Small trees or shrubs with many long thin leaves that smell like peppermint and tend to weep.
Stipules - l
Petiole - Short and may be very short and difficult to see.
Blade - Long and slender, dotted with oil glands, smooth edges.
Usually has rough, fissured bark.
Usually a globular head at the ends of branches or in axils.
Stalkless. Floral tube is cup shaped.
Ovary - 3 celled with a deep tubular depression around the style. 2-6 erect or ascending ovules per cell
Style - short with a head
Sepals - 5, egg shaped and usually dry and membranous.
Petals - 5, white or pink, longer than sepals, clawed, spreading and persistent. Limb almost circular.
Stamens - Free, shorter than the petals. 10 opposite the petals and sepals or 20-30 mainly opposite the sepals
Anthers - Versatile, open with a lengthwise split. Cells parallel.
Woody capsule, 3 valved. Seed released when ripe.
Taproot with many laterals.
Flowers either in a globular or sessile head or 1-several surrounded by conspicuous involucre bracts hiding the floral tube.
5 Sepals free or joined only near the base.
5 Petals free or joined only near the base.
Stamens shorter than petals.
Ovary 3 celled.
Ovules erect or ascending.
Adapted from B.L. Rye.
Will regrow from stump if damaged.
Mainly spring to early summer.
Seed Biology and Germination:
Flushes of seedling emergence occur. In some years the ground can be carpeted with seedlings, whilst in other years they are relatively rare.
Regrows from stump.
Leaf litter appears to be strongly allelopathic and few species will establish in litter.
Population Dynamics and Dispersal:
Spread by seed.
Origin and History:
There are about 10 species and all originate in coastal areas of south west WA.
Sands to gravel depending on species.
Honey plant, producing a rather tart, and peppermint flavoured honey.
Ornamental, gums, shelter.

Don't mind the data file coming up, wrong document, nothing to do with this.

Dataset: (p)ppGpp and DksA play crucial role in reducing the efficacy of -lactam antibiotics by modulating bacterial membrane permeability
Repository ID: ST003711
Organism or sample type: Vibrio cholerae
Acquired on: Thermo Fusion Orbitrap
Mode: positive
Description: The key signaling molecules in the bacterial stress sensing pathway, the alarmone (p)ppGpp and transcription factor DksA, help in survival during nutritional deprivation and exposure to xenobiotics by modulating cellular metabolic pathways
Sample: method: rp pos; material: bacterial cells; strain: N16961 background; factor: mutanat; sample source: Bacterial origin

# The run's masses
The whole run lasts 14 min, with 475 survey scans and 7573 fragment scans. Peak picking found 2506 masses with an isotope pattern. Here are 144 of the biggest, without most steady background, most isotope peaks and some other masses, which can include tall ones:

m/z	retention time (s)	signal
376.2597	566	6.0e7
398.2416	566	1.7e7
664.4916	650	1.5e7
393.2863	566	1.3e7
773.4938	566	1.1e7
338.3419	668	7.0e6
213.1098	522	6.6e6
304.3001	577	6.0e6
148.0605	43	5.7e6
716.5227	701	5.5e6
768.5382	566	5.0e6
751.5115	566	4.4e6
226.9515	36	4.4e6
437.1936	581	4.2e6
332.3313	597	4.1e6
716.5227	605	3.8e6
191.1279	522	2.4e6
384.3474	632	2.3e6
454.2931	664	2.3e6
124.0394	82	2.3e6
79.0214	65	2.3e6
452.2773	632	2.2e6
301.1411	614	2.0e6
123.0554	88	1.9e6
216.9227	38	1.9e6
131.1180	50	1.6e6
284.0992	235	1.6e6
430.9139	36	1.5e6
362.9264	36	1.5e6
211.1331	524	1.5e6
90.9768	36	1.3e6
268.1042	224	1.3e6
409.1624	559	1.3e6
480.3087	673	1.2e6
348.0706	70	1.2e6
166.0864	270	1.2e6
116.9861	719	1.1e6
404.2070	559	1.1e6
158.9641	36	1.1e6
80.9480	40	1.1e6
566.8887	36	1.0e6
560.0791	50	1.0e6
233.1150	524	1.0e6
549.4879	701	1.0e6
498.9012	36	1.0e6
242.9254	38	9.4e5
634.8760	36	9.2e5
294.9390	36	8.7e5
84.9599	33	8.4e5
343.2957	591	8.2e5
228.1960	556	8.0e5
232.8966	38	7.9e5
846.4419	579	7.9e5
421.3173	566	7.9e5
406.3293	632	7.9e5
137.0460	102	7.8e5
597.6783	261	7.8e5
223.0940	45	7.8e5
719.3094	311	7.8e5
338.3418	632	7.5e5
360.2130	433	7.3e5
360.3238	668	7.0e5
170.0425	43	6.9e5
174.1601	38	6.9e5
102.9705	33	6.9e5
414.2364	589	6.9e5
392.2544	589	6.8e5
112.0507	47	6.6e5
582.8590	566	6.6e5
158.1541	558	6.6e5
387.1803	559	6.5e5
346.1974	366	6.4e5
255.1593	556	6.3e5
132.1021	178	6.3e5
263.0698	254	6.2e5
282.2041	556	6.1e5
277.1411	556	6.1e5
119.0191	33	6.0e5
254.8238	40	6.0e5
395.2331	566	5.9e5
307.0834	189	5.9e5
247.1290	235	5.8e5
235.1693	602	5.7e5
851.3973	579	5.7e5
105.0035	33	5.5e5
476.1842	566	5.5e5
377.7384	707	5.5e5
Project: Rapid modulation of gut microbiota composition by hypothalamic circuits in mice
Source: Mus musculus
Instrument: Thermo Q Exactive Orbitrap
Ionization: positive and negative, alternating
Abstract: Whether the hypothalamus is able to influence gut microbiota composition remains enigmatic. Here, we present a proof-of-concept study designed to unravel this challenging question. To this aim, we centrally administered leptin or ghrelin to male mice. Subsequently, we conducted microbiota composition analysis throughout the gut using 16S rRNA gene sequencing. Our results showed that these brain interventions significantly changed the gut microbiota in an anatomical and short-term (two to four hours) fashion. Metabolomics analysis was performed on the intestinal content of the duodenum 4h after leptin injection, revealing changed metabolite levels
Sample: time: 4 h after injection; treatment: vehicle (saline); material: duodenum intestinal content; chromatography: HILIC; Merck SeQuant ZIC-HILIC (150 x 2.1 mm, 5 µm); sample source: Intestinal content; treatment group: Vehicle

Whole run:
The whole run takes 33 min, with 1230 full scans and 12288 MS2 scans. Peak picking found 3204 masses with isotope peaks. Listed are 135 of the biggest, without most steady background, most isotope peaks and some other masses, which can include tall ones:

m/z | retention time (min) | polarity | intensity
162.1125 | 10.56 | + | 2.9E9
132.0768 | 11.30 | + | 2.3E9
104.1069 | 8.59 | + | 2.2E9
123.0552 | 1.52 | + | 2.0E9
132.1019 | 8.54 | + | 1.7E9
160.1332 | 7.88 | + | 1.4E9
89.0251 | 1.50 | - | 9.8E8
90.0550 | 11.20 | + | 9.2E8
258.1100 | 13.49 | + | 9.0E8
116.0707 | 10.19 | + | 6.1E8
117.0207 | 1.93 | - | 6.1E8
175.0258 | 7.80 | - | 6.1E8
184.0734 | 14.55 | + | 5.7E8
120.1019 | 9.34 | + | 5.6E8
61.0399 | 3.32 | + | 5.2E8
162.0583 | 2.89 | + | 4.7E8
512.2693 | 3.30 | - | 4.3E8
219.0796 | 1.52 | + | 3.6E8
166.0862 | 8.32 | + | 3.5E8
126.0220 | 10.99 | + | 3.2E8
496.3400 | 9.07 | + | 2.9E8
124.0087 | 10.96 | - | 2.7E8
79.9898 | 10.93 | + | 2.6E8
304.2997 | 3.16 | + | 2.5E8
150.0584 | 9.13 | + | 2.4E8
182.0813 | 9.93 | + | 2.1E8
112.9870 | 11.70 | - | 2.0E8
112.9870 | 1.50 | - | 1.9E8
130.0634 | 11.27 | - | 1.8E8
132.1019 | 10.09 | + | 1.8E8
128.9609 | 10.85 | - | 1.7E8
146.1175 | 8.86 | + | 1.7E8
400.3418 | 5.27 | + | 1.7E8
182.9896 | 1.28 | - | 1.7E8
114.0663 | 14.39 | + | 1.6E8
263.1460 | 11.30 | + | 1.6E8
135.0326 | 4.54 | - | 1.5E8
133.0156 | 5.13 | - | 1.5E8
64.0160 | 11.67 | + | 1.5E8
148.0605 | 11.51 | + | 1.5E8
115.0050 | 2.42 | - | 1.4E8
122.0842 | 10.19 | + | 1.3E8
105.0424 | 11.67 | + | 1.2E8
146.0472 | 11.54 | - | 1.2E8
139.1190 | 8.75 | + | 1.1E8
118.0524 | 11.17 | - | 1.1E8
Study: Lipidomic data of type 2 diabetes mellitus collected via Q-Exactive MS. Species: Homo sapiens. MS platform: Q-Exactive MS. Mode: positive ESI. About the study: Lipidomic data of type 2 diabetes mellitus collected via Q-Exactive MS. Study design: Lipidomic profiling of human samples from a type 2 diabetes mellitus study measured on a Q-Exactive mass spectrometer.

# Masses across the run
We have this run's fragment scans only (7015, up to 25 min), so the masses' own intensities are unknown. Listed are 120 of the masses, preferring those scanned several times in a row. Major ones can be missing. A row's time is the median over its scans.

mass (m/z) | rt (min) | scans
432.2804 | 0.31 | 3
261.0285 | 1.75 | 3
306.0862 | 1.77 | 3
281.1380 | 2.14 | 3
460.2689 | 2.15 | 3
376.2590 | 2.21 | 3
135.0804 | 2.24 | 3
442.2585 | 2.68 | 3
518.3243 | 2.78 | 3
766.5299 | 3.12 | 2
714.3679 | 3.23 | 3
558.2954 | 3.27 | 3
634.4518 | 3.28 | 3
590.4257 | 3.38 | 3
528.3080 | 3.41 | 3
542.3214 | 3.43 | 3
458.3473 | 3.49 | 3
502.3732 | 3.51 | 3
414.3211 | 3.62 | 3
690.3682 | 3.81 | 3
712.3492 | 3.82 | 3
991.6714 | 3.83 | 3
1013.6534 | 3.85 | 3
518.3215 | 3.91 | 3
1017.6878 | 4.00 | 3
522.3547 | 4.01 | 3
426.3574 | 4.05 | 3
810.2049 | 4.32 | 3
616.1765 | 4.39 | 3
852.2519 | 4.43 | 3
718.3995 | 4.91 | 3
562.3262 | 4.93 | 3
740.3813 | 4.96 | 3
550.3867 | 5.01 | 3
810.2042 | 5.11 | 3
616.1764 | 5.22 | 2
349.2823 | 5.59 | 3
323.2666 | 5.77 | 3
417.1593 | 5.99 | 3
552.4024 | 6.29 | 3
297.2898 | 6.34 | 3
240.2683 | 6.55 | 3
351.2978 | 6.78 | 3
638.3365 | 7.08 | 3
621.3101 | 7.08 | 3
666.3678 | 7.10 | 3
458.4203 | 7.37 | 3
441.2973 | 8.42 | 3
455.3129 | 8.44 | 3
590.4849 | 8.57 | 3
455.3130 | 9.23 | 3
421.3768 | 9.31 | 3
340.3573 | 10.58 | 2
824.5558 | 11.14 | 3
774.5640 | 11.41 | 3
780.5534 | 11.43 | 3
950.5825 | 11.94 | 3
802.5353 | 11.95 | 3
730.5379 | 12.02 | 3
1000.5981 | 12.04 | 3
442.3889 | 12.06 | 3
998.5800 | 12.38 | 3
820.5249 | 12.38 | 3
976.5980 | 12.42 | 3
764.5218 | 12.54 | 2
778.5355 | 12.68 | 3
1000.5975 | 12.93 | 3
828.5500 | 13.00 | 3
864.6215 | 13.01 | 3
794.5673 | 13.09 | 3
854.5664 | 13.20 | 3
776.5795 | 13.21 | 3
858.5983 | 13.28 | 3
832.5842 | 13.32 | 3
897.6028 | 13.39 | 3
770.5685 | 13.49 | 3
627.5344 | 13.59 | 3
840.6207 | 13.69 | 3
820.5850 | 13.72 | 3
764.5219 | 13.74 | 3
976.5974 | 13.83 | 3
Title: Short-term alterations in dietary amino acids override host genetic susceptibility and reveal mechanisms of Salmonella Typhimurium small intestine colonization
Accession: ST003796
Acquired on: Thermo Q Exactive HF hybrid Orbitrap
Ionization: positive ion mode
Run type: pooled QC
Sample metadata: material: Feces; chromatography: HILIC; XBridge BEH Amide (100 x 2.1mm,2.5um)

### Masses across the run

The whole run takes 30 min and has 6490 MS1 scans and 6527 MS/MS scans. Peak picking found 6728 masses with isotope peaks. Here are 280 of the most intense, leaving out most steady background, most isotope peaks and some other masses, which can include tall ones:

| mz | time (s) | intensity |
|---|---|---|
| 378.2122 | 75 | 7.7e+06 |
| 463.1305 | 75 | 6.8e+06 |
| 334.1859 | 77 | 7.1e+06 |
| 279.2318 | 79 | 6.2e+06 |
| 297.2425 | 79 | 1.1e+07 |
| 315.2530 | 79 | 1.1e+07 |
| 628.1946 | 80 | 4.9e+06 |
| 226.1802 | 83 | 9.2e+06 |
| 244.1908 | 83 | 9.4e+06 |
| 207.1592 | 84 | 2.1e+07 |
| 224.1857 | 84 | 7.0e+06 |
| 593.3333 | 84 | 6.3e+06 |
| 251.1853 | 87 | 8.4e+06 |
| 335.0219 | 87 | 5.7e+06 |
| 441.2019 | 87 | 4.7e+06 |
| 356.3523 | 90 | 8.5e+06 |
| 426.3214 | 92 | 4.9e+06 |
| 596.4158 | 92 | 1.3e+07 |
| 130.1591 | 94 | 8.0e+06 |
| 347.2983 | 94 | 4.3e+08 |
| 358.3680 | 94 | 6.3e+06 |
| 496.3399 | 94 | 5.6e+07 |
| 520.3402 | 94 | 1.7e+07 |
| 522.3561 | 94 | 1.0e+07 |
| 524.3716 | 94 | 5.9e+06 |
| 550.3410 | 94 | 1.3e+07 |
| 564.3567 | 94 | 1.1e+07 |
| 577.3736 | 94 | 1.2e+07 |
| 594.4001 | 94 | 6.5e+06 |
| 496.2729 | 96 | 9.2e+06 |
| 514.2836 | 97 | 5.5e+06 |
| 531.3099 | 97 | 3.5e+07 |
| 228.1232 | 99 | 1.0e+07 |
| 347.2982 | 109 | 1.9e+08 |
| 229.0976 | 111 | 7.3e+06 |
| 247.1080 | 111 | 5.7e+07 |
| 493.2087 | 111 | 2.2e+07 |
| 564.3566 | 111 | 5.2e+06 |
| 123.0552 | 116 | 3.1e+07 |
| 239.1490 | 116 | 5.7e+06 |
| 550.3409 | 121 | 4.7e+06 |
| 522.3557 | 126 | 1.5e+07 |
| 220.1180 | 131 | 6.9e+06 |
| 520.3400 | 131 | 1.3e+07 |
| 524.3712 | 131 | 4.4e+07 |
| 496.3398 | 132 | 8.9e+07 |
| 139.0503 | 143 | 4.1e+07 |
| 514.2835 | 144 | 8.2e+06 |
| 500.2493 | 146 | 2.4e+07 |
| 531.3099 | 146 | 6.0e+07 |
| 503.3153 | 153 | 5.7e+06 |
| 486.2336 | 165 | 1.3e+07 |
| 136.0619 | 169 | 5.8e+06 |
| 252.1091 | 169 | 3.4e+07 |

Weed of roadsides, amenity and industrial areas.
Peppermint (Agonis flexuosa) has escaped from a number of gardens and revegetation areas.
Not recorded as toxic.
The Wildlife Conservation Act protects this species in the wild.
Management and Control:
Grazing normally provides adequate control after the main stand has been cleared. On roadsides, annual applications of glyphosate effectively prevent invasion.
Burning followed by bull dosing or chaining is usually the most cost effective for large stands.
Individual trees can be sawn off close to ground level and the stump painted immediately with Access. Basal bark spraying with Access in diesel is effective. Saplings can be sprayed overall with Garlon, Grazon or glyphosate.
Unlikely because it is an Australian native species.
Arnica (Agonis marginata)
Strange Peppermint (Agonis grandiflora)
Swamp Peppermint (Agonis linearifolia)
Wattie (Agonis juniperina)
Willow Myrtle or Peppermint (Agonis flexuosa)
Plants of similar appearance:
Willows (Salix spp)
Auld, B.A. and Medd R.W. (1992). Weeds. An illustrated botanical guide to the weeds of Australia. (Inkata Press, Melbourne).
Black, J.M. (1965). Flora of South Australia. (Government Printer, Adelaide, South Australia).
Bodkin, F. (1986). Encyclopaedia Botanica. (Angus and Robertson, Australia).
Everist, S.L. (1974). Poisonous Plants of Australia. (Angus and Robertson, Sydney).
Lazarides, M. and Cowley, K. and Hohnen, P. (1997). CSIRO handbook of Australian Weeds. (CSIRO, Melbourne). #26.1
Marchant et al (1987). Flora of the Perth Region. (Western Australian Herbarium, Department of Agriculture, Western Australia). P379-380. Diagrams.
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